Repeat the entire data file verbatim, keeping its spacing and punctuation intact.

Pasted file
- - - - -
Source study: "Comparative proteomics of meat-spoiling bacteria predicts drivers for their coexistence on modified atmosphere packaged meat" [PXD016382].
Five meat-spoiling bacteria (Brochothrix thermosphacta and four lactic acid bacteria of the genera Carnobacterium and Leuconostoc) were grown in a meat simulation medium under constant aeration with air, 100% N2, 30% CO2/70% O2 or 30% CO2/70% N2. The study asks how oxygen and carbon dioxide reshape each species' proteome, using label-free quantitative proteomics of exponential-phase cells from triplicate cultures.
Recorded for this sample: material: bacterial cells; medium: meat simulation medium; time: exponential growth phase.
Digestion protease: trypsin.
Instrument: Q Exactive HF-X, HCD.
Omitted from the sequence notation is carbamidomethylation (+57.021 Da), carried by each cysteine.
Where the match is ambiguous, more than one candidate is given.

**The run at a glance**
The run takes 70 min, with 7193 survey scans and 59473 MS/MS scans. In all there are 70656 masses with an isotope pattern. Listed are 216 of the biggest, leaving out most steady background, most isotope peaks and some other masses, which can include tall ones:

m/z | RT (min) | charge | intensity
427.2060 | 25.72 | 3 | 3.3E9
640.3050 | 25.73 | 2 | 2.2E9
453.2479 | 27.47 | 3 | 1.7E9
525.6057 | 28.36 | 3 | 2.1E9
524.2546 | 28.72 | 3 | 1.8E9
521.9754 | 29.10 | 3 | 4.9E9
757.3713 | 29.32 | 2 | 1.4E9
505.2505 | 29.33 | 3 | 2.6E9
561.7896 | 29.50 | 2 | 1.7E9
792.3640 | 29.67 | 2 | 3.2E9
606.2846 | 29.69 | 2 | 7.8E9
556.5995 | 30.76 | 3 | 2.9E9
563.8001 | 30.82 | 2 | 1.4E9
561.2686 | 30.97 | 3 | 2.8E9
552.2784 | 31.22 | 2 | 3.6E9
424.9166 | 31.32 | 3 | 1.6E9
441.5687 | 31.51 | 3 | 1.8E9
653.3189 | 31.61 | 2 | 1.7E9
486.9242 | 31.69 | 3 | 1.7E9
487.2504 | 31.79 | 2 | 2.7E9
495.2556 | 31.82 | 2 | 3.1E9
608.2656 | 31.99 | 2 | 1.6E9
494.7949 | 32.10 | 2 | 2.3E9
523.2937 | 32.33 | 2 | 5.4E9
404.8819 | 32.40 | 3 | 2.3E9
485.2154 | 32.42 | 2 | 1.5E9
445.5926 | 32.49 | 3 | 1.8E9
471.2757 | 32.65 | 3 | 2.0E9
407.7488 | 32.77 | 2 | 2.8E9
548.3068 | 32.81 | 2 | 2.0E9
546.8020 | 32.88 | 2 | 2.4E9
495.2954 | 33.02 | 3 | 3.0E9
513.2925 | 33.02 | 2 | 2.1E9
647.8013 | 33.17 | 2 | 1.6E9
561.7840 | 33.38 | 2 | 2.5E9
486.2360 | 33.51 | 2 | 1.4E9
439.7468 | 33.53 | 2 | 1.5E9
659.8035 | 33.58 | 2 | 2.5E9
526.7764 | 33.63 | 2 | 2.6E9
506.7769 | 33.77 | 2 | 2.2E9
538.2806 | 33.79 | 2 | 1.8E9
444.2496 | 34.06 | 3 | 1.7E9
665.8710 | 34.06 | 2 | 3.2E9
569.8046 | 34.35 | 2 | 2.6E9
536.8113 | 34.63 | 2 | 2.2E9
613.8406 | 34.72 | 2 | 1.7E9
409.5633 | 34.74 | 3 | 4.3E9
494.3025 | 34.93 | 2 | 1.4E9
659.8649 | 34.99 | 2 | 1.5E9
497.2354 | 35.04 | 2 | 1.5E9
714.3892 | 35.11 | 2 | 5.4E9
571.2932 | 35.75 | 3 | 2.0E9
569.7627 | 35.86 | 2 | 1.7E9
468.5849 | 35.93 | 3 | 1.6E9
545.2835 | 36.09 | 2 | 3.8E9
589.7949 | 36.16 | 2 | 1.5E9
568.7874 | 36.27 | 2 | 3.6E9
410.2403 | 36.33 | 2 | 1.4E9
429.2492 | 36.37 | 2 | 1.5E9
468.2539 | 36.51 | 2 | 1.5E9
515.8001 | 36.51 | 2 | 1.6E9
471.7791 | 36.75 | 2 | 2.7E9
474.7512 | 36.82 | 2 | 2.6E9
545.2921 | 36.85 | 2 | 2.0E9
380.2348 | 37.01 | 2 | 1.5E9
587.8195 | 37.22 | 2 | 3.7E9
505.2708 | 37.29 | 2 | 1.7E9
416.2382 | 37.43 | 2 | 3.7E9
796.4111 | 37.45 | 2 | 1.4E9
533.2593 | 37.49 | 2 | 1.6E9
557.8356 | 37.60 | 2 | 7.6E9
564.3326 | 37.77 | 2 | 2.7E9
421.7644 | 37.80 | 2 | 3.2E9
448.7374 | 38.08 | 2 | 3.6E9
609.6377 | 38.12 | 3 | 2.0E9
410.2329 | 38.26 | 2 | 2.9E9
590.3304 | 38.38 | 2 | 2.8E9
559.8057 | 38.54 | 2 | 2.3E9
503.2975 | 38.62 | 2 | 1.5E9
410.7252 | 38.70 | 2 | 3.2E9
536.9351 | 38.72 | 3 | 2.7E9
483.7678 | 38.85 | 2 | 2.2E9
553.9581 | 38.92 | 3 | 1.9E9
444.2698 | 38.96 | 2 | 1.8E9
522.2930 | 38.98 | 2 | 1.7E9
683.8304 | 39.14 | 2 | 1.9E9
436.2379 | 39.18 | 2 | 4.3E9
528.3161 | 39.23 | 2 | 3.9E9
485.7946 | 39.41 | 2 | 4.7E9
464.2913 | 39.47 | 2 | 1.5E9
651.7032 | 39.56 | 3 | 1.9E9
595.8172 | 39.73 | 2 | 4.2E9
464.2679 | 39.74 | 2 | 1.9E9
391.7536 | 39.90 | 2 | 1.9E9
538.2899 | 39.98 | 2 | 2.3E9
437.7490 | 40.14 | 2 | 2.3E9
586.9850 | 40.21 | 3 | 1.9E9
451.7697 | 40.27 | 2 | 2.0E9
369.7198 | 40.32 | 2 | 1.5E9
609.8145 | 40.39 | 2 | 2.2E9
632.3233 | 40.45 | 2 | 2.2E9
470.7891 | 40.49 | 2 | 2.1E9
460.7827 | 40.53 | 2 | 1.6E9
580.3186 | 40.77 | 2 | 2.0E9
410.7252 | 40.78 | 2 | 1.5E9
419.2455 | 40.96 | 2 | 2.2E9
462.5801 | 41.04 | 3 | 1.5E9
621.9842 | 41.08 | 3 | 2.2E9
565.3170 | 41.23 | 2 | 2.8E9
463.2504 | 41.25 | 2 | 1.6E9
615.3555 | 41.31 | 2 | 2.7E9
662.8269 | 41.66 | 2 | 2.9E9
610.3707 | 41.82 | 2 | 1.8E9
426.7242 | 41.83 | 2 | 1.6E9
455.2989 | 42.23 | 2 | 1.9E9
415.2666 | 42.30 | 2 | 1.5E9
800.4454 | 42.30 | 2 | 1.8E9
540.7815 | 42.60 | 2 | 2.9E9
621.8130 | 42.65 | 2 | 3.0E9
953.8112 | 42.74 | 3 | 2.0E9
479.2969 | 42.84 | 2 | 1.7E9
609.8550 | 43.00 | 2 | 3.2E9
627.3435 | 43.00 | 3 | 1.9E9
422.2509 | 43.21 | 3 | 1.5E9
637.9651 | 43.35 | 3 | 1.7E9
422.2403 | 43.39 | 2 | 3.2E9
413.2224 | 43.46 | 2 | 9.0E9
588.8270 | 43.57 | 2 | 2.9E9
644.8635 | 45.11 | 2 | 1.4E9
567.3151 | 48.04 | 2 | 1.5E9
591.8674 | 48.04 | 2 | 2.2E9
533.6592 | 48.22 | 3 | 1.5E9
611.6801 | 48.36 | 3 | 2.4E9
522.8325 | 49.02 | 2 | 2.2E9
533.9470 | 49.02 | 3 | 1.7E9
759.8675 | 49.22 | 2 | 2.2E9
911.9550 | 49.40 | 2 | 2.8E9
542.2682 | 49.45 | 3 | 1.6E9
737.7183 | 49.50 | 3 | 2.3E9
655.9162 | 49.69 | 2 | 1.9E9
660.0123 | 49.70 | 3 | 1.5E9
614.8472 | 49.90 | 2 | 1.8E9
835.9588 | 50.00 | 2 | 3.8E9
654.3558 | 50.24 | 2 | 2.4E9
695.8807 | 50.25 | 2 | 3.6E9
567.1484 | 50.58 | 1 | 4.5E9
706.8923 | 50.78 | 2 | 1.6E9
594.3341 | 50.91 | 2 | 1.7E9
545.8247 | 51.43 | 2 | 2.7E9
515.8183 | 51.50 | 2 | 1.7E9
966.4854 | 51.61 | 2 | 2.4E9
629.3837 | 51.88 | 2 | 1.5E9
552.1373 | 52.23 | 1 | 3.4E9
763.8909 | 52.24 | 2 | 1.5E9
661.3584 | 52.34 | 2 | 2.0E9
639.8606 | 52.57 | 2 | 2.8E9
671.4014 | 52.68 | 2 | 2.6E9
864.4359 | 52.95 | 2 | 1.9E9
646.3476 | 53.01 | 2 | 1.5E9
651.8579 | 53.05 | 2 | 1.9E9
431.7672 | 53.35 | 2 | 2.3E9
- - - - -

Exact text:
Source study: "Comparative proteomics of meat-spoiling bacteria predicts drivers for their coexistence on modified atmosphere packaged meat" [PXD016382].
Five meat-spoiling bacteria (Brochothrix thermosphacta and four lactic acid bacteria of the genera Carnobacterium and Leuconostoc) were grown in a meat simulation medium under constant aeration with air, 100% N2, 30% CO2/70% O2 or 30% CO2/70% N2. The study asks how oxygen and carbon dioxide reshape each species' proteome, using label-free quantitative proteomics of exponential-phase cells from triplicate cultures.
Recorded for this sample: material: bacterial cells; medium: meat simulation medium; time: exponential growth phase.
Digestion protease: trypsin.
Instrument: Q Exactive HF-X, HCD.
Omitted from the sequence notation is carbamidomethylation (+57.021 Da), carried by each cysteine.
Where the match is ambiguous, more than one candidate is given.

**The run at a glance**
The run takes 70 min, with 7193 survey scans and 59473 MS/MS scans. In all there are 70656 masses with an isotope pattern. Listed are 216 of the biggest, leaving out most steady background, most isotope peaks and some other masses, which can include tall ones:

m/z | RT (min) | charge | intensity
427.2060 | 25.72 | 3 | 3.3E9
640.3050 | 25.73 | 2 | 2.2E9
453.2479 | 27.47 | 3 | 1.7E9
525.6057 | 28.36 | 3 | 2.1E9
524.2546 | 28.72 | 3 | 1.8E9
521.9754 | 29.10 | 3 | 4.9E9
757.3713 | 29.32 | 2 | 1.4E9
505.2505 | 29.33 | 3 | 2.6E9
561.7896 | 29.50 | 2 | 1.7E9
792.3640 | 29.67 | 2 | 3.2E9
606.2846 | 29.69 | 2 | 7.8E9
556.5995 | 30.76 | 3 | 2.9E9
563.8001 | 30.82 | 2 | 1.4E9
561.2686 | 30.97 | 3 | 2.8E9
552.2784 | 31.22 | 2 | 3.6E9
424.9166 | 31.32 | 3 | 1.6E9
441.5687 | 31.51 | 3 | 1.8E9
653.3189 | 31.61 | 2 | 1.7E9
486.9242 | 31.69 | 3 | 1.7E9
487.2504 | 31.79 | 2 | 2.7E9
495.2556 | 31.82 | 2 | 3.1E9
608.2656 | 31.99 | 2 | 1.6E9
494.7949 | 32.10 | 2 | 2.3E9
523.2937 | 32.33 | 2 | 5.4E9
404.8819 | 32.40 | 3 | 2.3E9
485.2154 | 32.42 | 2 | 1.5E9
445.5926 | 32.49 | 3 | 1.8E9
471.2757 | 32.65 | 3 | 2.0E9
407.7488 | 32.77 | 2 | 2.8E9
548.3068 | 32.81 | 2 | 2.0E9
546.8020 | 32.88 | 2 | 2.4E9
495.2954 | 33.02 | 3 | 3.0E9
513.2925 | 33.02 | 2 | 2.1E9
647.8013 | 33.17 | 2 | 1.6E9
561.7840 | 33.38 | 2 | 2.5E9
486.2360 | 33.51 | 2 | 1.4E9
439.7468 | 33.53 | 2 | 1.5E9
659.8035 | 33.58 | 2 | 2.5E9
526.7764 | 33.63 | 2 | 2.6E9
506.7769 | 33.77 | 2 | 2.2E9
538.2806 | 33.79 | 2 | 1.8E9
444.2496 | 34.06 | 3 | 1.7E9
665.8710 | 34.06 | 2 | 3.2E9
569.8046 | 34.35 | 2 | 2.6E9
536.8113 | 34.63 | 2 | 2.2E9
613.8406 | 34.72 | 2 | 1.7E9
409.5633 | 34.74 | 3 | 4.3E9
494.3025 | 34.93 | 2 | 1.4E9
659.8649 | 34.99 | 2 | 1.5E9
497.2354 | 35.04 | 2 | 1.5E9
714.3892 | 35.11 | 2 | 5.4E9
571.2932 | 35.75 | 3 | 2.0E9
569.7627 | 35.86 | 2 | 1.7E9
468.5849 | 35.93 | 3 | 1.6E9
545.2835 | 36.09 | 2 | 3.8E9
589.7949 | 36.16 | 2 | 1.5E9
568.7874 | 36.27 | 2 | 3.6E9
410.2403 | 36.33 | 2 | 1.4E9
429.2492 | 36.37 | 2 | 1.5E9
468.2539 | 36.51 | 2 | 1.5E9
515.8001 | 36.51 | 2 | 1.6E9
471.7791 | 36.75 | 2 | 2.7E9
474.7512 | 36.82 | 2 | 2.6E9
545.2921 | 36.85 | 2 | 2.0E9
380.2348 | 37.01 | 2 | 1.5E9
587.8195 | 37.22 | 2 | 3.7E9
505.2708 | 37.29 | 2 | 1.7E9
416.2382 | 37.43 | 2 | 3.7E9
796.4111 | 37.45 | 2 | 1.4E9
533.2593 | 37.49 | 2 | 1.6E9
557.8356 | 37.60 | 2 | 7.6E9
564.3326 | 37.77 | 2 | 2.7E9
421.7644 | 37.80 | 2 | 3.2E9
448.7374 | 38.08 | 2 | 3.6E9
609.6377 | 38.12 | 3 | 2.0E9
410.2329 | 38.26 | 2 | 2.9E9
590.3304 | 38.38 | 2 | 2.8E9
559.8057 | 38.54 | 2 | 2.3E9
503.2975 | 38.62 | 2 | 1.5E9
410.7252 | 38.70 | 2 | 3.2E9
536.9351 | 38.72 | 3 | 2.7E9
483.7678 | 38.85 | 2 | 2.2E9
553.9581 | 38.92 | 3 | 1.9E9
444.2698 | 38.96 | 2 | 1.8E9
522.2930 | 38.98 | 2 | 1.7E9
683.8304 | 39.14 | 2 | 1.9E9
436.2379 | 39.18 | 2 | 4.3E9
528.3161 | 39.23 | 2 | 3.9E9
485.7946 | 39.41 | 2 | 4.7E9
464.2913 | 39.47 | 2 | 1.5E9
651.7032 | 39.56 | 3 | 1.9E9
595.8172 | 39.73 | 2 | 4.2E9
464.2679 | 39.74 | 2 | 1.9E9
391.7536 | 39.90 | 2 | 1.9E9
538.2899 | 39.98 | 2 | 2.3E9
437.7490 | 40.14 | 2 | 2.3E9
586.9850 | 40.21 | 3 | 1.9E9
451.7697 | 40.27 | 2 | 2.0E9
369.7198 | 40.32 | 2 | 1.5E9
609.8145 | 40.39 | 2 | 2.2E9
632.3233 | 40.45 | 2 | 2.2E9
470.7891 | 40.49 | 2 | 2.1E9
460.7827 | 40.53 | 2 | 1.6E9
580.3186 | 40.77 | 2 | 2.0E9
410.7252 | 40.78 | 2 | 1.5E9
419.2455 | 40.96 | 2 | 2.2E9
462.5801 | 41.04 | 3 | 1.5E9
621.9842 | 41.08 | 3 | 2.2E9
565.3170 | 41.23 | 2 | 2.8E9
463.2504 | 41.25 | 2 | 1.6E9
615.3555 | 41.31 | 2 | 2.7E9
662.8269 | 41.66 | 2 | 2.9E9
610.3707 | 41.82 | 2 | 1.8E9
426.7242 | 41.83 | 2 | 1.6E9
455.2989 | 42.23 | 2 | 1.9E9
415.2666 | 42.30 | 2 | 1.5E9
800.4454 | 42.30 | 2 | 1.8E9
540.7815 | 42.60 | 2 | 2.9E9
621.8130 | 42.65 | 2 | 3.0E9
953.8112 | 42.74 | 3 | 2.0E9
479.2969 | 42.84 | 2 | 1.7E9
609.8550 | 43.00 | 2 | 3.2E9
627.3435 | 43.00 | 3 | 1.9E9
422.2509 | 43.21 | 3 | 1.5E9
637.9651 | 43.35 | 3 | 1.7E9
422.2403 | 43.39 | 2 | 3.2E9
413.2224 | 43.46 | 2 | 9.0E9
588.8270 | 43.57 | 2 | 2.9E9
644.8635 | 45.11 | 2 | 1.4E9
567.3151 | 48.04 | 2 | 1.5E9
591.8674 | 48.04 | 2 | 2.2E9
533.6592 | 48.22 | 3 | 1.5E9
611.6801 | 48.36 | 3 | 2.4E9
522.8325 | 49.02 | 2 | 2.2E9
533.9470 | 49.02 | 3 | 1.7E9
759.8675 | 49.22 | 2 | 2.2E9
911.9550 | 49.40 | 2 | 2.8E9
542.2682 | 49.45 | 3 | 1.6E9
737.7183 | 49.50 | 3 | 2.3E9
655.9162 | 49.69 | 2 | 1.9E9
660.0123 | 49.70 | 3 | 1.5E9
614.8472 | 49.90 | 2 | 1.8E9
835.9588 | 50.00 | 2 | 3.8E9
654.3558 | 50.24 | 2 | 2.4E9
695.8807 | 50.25 | 2 | 3.6E9
567.1484 | 50.58 | 1 | 4.5E9
706.8923 | 50.78 | 2 | 1.6E9
594.3341 | 50.91 | 2 | 1.7E9
545.8247 | 51.43 | 2 | 2.7E9
515.8183 | 51.50 | 2 | 1.7E9
966.4854 | 51.61 | 2 | 2.4E9
629.3837 | 51.88 | 2 | 1.5E9
552.1373 | 52.23 | 1 | 3.4E9
763.8909 | 52.24 | 2 | 1.5E9
661.3584 | 52.34 | 2 | 2.0E9
639.8606 | 52.57 | 2 | 2.8E9
671.4014 | 52.68 | 2 | 2.6E9
864.4359 | 52.95 | 2 | 1.9E9
646.3476 | 53.01 | 2 | 1.5E9
651.8579 | 53.05 | 2 | 1.9E9
431.7672 | 53.35 | 2 | 2.3E9